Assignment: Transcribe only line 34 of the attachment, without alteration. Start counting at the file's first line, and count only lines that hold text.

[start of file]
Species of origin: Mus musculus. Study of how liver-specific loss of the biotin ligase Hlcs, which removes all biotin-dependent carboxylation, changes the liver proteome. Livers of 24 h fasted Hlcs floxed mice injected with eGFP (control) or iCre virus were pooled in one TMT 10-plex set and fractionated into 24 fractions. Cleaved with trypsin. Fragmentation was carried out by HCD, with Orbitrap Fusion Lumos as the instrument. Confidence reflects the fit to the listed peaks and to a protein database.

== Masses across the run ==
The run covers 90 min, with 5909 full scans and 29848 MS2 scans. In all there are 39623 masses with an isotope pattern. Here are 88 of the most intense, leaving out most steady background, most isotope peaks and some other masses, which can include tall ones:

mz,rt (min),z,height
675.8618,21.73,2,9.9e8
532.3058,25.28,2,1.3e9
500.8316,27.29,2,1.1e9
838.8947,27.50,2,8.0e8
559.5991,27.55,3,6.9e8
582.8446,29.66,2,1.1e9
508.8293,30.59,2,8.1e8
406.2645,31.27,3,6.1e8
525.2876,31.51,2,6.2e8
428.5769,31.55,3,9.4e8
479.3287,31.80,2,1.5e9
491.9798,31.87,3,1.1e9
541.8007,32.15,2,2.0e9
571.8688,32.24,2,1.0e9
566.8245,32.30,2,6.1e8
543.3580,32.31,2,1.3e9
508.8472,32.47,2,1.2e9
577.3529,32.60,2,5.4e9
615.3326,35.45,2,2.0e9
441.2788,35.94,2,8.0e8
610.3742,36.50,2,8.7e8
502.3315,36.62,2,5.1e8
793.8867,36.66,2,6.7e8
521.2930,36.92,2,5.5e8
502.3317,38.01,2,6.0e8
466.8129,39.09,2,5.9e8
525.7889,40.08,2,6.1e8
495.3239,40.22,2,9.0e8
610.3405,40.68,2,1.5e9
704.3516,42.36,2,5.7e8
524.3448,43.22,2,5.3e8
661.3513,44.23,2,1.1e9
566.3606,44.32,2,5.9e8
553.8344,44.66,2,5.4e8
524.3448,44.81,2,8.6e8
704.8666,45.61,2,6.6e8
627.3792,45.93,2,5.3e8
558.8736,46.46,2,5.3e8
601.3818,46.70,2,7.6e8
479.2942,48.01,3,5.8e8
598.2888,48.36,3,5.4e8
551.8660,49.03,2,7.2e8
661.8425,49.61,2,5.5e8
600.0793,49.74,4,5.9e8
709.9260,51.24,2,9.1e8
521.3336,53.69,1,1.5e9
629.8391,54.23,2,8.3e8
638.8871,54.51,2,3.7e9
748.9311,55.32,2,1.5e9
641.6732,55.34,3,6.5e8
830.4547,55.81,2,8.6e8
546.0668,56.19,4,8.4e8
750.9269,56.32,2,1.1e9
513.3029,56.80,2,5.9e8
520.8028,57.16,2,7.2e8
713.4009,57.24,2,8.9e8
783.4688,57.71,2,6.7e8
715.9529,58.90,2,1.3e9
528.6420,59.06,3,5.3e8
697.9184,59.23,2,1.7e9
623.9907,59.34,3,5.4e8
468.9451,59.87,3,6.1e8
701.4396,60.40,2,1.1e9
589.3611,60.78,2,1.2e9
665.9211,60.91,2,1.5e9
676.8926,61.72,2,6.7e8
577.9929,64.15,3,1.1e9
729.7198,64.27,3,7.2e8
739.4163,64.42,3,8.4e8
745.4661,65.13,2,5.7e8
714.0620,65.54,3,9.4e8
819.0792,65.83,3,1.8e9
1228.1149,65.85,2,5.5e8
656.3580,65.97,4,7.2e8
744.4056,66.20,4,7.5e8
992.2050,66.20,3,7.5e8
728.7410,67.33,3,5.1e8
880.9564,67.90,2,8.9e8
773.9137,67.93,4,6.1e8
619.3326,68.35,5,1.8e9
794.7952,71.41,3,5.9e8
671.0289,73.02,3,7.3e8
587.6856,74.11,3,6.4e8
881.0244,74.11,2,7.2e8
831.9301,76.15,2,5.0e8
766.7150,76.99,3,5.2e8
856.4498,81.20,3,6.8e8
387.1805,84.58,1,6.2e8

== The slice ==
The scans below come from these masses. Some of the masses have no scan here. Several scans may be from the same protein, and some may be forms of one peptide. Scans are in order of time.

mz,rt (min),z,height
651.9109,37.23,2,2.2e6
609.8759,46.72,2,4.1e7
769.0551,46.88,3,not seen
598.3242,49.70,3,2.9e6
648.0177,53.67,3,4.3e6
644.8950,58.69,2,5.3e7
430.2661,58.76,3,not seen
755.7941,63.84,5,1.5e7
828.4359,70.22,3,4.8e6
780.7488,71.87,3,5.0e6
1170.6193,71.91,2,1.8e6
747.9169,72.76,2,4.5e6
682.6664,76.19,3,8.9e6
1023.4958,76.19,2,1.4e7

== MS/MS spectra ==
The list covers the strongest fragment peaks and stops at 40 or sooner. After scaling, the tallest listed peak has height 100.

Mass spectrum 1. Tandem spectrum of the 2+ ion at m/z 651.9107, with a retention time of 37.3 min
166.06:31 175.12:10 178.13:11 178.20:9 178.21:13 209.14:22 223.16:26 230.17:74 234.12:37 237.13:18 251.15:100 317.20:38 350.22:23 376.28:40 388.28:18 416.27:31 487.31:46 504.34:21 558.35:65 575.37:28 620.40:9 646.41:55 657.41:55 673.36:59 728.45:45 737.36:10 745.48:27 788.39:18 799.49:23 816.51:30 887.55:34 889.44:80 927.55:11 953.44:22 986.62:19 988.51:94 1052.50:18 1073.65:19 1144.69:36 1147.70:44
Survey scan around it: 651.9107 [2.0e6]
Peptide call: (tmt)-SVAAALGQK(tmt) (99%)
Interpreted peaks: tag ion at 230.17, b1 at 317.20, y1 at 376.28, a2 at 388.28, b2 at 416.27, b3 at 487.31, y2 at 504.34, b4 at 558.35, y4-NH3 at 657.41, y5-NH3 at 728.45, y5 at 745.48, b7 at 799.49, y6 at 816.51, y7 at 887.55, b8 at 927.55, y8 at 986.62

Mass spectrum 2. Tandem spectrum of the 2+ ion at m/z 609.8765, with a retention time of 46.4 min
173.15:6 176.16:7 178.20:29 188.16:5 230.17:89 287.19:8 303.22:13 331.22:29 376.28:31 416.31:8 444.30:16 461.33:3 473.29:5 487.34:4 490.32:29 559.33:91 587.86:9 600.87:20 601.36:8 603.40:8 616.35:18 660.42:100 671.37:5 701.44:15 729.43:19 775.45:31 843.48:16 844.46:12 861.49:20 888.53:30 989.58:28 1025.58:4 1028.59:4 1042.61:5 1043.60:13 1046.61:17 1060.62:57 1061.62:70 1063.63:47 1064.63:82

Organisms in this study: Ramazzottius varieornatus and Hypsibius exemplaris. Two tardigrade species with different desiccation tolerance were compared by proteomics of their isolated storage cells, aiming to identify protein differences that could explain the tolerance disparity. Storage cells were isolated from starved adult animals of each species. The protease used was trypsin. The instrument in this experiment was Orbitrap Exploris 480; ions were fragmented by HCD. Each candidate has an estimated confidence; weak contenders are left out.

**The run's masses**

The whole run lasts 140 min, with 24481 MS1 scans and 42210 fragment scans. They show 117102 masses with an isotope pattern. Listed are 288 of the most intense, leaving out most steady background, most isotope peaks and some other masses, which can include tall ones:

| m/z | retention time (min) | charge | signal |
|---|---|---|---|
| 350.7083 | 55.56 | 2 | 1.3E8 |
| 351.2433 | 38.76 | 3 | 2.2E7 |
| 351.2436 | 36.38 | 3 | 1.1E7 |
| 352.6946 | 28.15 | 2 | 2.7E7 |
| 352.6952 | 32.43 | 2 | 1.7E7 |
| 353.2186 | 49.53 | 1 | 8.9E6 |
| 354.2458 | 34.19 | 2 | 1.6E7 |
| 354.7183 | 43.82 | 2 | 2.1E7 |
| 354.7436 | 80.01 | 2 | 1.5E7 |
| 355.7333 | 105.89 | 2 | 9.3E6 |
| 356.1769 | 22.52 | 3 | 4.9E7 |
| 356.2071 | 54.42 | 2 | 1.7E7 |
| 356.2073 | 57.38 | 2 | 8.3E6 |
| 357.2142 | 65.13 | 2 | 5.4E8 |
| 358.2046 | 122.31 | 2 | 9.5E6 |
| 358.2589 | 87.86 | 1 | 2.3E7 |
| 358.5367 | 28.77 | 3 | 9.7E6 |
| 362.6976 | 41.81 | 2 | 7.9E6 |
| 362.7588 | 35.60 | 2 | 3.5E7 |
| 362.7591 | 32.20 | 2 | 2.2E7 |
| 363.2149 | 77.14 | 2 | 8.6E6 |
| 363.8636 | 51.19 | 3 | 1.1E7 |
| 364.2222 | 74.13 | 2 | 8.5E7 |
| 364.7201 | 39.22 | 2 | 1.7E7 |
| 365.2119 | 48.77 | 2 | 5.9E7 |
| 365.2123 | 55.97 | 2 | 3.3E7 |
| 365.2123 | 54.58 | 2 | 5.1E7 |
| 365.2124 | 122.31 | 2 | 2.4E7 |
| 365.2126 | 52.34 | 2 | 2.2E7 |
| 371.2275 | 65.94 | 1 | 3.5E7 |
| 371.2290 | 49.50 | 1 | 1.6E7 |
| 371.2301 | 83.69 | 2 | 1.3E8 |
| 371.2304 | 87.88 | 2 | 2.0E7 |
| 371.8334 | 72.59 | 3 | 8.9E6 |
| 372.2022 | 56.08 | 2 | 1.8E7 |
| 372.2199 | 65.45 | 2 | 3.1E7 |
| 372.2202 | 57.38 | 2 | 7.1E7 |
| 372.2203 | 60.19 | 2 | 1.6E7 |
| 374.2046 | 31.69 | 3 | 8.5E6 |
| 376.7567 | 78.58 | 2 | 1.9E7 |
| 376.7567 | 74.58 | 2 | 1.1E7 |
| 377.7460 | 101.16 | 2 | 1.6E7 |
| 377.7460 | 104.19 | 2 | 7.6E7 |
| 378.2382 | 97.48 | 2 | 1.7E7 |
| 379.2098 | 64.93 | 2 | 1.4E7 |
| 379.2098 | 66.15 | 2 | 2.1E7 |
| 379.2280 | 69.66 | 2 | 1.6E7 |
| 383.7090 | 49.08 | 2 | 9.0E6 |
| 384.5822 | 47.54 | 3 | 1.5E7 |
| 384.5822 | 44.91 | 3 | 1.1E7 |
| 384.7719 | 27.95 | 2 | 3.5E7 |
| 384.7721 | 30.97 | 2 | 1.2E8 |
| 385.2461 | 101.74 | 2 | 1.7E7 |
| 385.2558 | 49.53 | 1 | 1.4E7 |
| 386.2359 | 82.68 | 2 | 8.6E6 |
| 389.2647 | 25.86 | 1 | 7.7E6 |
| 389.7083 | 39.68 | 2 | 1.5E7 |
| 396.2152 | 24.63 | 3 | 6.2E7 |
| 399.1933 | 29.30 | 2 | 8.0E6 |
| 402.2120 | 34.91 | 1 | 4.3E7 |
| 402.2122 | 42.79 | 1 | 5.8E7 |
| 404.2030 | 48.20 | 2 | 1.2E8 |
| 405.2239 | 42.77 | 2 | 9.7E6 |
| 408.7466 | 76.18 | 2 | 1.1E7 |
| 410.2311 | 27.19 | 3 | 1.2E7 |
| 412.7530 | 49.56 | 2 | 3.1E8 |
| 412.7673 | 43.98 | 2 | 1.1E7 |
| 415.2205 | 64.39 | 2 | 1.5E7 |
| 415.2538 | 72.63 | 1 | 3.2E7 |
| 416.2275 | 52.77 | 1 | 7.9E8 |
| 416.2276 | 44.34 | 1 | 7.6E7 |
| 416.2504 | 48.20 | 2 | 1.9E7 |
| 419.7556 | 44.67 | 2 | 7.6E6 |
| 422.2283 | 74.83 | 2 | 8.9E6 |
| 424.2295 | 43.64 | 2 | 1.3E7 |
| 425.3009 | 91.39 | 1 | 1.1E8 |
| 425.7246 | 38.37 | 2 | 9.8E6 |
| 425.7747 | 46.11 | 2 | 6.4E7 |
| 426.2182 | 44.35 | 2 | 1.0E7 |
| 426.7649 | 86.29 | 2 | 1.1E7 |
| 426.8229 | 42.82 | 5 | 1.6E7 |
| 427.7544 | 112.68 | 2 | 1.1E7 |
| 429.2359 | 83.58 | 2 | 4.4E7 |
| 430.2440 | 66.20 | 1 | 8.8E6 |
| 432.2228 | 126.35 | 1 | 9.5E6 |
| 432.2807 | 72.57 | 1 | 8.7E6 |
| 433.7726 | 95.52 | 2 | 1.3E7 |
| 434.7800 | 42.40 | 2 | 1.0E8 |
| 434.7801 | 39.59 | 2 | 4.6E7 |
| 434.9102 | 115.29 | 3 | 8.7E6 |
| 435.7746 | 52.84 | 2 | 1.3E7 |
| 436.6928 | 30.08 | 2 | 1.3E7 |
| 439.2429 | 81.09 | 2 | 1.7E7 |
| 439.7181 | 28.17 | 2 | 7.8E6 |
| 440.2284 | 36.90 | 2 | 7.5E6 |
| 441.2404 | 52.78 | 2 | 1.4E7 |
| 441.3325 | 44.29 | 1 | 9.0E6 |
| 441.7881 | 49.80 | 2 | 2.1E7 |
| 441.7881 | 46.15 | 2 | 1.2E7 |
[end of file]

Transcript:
704.3516,42.36,2,5.7e8